Senate commission chaired by Imee to assess the May 9 elections

By on May 29, 2022 0

The Senate Committee on Electoral Reforms chaired by Senator Imee Marcos, sister of President-elect Ferdinand Marcos Jr., will take a closer look at the May 9 election and investigate issues that have marred the polls, such as malfunctioning speedometers. votes (VCM), incomplete electoral rolls and endemic vote buying.

But she clarified that the May 31 inquiry was only aimed at a “general assessment” of the elections in the service of legislation and not to investigate claims challenging the legitimacy of her brother’s victory.

“It’s like the autopsy because after the elections there are still a lot of complaints. Also, what is most important here are the ways forward, how can we improve so that we can move forward,” Marcos said in a radio interview on Sunday.

“It may be painful for others to hear, but we need to identify the gaps,” the senator said.

“As we have seen, the VCMs are from 2009-2010, many of which malfunctioned. There were also a lot of people who complained about voter lists and health protocols,” she added.

Marcos said his committee could also look into allegations of fraud, but stressed that even adding the complaints wouldn’t be large enough to change the result, as noted by election watchdogs like the Parish Pastoral Council. for Responsible Voting and the National Citizens Movement. for free elections.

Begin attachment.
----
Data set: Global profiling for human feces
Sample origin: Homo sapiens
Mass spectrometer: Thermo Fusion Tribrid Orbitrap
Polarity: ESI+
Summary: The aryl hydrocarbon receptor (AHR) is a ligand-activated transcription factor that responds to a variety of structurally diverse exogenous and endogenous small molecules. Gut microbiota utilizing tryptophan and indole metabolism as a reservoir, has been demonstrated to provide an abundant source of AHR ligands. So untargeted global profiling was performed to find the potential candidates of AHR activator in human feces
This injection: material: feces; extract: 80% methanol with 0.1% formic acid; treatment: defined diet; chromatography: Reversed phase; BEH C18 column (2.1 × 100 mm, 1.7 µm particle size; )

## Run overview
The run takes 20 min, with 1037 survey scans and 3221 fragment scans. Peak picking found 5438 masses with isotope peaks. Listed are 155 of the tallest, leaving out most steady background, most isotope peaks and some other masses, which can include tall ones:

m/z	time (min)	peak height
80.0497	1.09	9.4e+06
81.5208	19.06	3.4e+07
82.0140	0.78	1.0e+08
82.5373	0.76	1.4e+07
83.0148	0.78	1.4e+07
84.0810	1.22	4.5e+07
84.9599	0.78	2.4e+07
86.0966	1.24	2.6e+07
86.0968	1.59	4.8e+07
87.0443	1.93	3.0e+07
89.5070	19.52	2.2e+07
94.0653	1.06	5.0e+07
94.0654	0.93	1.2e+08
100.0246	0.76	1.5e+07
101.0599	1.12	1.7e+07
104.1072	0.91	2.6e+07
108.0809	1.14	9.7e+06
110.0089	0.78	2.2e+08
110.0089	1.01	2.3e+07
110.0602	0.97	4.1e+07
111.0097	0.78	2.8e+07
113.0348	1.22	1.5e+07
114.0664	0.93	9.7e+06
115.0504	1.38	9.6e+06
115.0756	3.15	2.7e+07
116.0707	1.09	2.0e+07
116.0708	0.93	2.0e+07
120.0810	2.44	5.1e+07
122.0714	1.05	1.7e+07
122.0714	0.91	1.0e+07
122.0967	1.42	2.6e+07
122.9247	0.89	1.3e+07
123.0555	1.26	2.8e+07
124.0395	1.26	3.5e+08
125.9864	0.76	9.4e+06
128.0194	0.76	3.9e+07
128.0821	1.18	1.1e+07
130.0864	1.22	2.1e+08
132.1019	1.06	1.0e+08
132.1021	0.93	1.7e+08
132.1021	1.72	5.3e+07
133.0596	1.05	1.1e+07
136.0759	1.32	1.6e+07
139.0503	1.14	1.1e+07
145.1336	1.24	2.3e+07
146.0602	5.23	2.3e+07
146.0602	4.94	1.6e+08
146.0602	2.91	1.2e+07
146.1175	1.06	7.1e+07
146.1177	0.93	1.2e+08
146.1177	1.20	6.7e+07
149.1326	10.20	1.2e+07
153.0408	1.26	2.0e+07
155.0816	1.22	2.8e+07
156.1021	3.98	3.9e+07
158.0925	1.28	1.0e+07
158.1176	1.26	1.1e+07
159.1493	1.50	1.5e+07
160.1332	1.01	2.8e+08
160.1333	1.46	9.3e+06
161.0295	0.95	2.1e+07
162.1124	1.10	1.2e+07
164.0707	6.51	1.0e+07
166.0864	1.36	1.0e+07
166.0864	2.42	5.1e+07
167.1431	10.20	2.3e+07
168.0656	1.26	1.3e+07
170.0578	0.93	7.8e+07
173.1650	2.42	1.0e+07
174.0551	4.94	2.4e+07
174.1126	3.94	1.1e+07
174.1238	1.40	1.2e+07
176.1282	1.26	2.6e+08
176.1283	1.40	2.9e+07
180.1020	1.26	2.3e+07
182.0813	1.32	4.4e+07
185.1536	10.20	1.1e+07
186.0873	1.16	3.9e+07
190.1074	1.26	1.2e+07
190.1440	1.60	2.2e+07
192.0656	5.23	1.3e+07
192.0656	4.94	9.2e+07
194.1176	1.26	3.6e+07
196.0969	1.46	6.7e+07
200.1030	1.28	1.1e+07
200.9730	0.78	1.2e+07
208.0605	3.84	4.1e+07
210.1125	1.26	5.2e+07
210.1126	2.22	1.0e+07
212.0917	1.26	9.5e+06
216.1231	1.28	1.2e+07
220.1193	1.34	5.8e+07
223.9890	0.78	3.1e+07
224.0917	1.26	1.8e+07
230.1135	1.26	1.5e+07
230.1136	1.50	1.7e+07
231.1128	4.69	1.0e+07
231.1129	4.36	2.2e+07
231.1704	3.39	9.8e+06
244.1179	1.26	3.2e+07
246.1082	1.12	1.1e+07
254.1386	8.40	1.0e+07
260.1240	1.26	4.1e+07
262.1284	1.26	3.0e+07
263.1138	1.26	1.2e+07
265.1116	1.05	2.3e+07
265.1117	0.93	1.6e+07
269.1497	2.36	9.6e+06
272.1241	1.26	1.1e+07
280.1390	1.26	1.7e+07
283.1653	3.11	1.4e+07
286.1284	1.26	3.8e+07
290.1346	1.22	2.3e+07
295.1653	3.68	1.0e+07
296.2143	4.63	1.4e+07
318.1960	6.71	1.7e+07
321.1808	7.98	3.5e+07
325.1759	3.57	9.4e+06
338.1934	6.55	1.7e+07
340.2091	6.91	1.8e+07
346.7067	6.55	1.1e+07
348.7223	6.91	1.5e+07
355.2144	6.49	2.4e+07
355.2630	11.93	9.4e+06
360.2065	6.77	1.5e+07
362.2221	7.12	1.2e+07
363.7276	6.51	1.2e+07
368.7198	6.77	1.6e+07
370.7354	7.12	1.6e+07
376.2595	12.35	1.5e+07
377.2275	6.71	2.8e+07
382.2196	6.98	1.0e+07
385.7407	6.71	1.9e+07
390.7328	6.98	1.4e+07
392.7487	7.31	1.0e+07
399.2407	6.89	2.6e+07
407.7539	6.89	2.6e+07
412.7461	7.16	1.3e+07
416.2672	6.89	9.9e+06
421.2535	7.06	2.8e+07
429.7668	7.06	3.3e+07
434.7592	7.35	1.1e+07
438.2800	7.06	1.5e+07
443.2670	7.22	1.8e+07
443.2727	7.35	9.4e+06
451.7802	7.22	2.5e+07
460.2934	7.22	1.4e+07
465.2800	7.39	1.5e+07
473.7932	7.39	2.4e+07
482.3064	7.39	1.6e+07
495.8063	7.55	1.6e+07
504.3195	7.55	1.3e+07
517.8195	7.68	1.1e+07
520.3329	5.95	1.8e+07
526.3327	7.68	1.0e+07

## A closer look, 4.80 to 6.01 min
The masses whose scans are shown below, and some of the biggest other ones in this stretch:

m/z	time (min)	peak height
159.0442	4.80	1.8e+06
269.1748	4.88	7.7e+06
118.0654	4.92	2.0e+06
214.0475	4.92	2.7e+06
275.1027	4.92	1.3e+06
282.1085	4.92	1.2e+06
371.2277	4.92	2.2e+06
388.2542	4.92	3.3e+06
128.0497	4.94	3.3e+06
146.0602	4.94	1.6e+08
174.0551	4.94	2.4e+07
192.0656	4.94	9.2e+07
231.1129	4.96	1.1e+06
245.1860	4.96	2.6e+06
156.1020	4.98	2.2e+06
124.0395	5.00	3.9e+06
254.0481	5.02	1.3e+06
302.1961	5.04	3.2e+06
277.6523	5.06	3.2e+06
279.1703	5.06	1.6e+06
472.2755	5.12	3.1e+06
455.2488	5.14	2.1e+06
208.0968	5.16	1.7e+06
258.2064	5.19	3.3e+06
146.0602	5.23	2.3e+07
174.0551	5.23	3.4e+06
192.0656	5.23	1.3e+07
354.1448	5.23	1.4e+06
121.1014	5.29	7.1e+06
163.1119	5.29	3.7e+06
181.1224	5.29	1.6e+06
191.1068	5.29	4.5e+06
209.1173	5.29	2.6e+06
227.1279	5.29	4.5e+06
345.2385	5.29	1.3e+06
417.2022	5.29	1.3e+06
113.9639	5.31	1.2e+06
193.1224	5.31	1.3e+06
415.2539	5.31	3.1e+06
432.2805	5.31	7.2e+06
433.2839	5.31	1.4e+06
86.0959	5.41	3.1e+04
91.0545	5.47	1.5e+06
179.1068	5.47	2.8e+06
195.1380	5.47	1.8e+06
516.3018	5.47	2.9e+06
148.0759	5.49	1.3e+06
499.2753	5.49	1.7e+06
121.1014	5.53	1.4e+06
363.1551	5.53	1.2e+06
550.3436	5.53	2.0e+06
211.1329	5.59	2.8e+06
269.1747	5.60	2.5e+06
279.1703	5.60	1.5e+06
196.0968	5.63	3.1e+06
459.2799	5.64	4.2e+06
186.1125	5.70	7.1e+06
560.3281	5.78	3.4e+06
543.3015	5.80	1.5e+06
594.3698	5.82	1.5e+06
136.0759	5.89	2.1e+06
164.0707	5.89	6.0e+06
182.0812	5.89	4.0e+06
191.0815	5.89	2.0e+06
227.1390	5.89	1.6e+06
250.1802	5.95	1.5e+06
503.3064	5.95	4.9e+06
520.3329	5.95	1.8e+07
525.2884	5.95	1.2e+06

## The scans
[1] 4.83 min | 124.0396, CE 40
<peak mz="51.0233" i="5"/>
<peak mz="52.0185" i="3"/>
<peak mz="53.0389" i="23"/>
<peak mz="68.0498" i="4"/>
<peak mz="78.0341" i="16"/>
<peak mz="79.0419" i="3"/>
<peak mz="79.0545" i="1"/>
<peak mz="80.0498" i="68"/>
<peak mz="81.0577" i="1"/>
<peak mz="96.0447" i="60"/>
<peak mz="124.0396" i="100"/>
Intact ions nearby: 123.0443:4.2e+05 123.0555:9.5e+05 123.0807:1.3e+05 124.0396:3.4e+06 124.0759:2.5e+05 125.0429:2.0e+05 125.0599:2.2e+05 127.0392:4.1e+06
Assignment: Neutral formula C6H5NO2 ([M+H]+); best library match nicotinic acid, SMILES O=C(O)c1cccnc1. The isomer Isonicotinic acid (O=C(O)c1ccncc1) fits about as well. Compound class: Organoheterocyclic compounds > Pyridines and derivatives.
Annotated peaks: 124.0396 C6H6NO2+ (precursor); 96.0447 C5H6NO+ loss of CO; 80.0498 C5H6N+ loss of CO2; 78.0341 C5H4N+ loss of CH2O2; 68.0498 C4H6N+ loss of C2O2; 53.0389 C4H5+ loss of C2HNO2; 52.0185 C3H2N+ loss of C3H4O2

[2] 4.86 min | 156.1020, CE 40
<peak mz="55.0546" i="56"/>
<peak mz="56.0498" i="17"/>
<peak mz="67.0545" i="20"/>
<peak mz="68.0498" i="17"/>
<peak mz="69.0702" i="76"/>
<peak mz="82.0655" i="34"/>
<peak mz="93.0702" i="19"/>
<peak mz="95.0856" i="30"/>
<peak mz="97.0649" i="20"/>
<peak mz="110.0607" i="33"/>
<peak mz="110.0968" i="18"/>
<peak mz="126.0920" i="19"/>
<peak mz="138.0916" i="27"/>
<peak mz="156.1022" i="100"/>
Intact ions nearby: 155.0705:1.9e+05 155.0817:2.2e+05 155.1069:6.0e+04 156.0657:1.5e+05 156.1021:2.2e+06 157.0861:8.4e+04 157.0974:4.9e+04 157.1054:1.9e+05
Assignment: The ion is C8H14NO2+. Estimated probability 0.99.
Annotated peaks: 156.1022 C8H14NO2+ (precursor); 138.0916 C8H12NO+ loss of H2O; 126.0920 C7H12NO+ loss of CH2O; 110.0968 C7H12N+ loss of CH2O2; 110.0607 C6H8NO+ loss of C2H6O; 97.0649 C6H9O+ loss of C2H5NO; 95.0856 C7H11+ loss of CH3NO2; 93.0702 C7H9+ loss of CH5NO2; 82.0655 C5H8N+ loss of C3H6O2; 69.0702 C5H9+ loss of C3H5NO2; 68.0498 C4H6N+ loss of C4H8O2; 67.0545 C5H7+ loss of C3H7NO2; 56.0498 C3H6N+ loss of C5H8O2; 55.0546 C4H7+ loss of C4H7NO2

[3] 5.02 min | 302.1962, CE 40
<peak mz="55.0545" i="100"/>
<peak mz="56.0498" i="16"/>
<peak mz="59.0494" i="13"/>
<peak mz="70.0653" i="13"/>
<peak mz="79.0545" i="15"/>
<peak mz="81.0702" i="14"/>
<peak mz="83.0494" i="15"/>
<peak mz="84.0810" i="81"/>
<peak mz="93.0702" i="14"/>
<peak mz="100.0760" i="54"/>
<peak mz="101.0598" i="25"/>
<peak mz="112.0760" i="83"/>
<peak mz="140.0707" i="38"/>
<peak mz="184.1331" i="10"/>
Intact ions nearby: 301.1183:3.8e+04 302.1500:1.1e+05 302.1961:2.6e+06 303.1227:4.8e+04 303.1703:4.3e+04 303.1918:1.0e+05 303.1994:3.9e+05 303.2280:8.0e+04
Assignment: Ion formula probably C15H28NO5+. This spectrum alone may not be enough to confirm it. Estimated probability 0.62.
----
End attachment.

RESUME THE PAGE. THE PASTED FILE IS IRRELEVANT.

“It helps legislation so that we can solve problems such as the budget [of the Commission on Elections] and failing VCMs,” she said.

While automated elections have generally been successful, Marcos said she still wanted to push for a hybrid mode with a manual component for counting votes.

“First of all, I think we need a hybrid mode, because we don’t have a manual count, we don’t have any physical evidence when there is a protest, like ERs (election reports) within the compound,” she said.

“Second, it’s better if people can see the hand count. We’re used to seeing this, the tara system, and it’s a good way to gain public trust,” she said.

“But with the machines, even though we feed the ballots into the machines, we hear reports, especially from OFWs (Filipino Overseas Workers), that the ones they voted for weren’t reflected. in the receipt. So there is a level of mistrust if all the paper evidence we have is machine generated,” Marcos said.

She also agreed that vote buying is rampant during elections.

“Even on the highways, people are queuing for money. It’s not a secret. It happened all over the Philippines… Now it’s not even cash, they pay via GCash or PayMaya. It’s not fair,” she said.

In March, some media released videos of P500s being distributed in white envelopes to people after a Marcos rally in Nueva Ecija. The governor later claimed it was part of regular cash assistance to residents.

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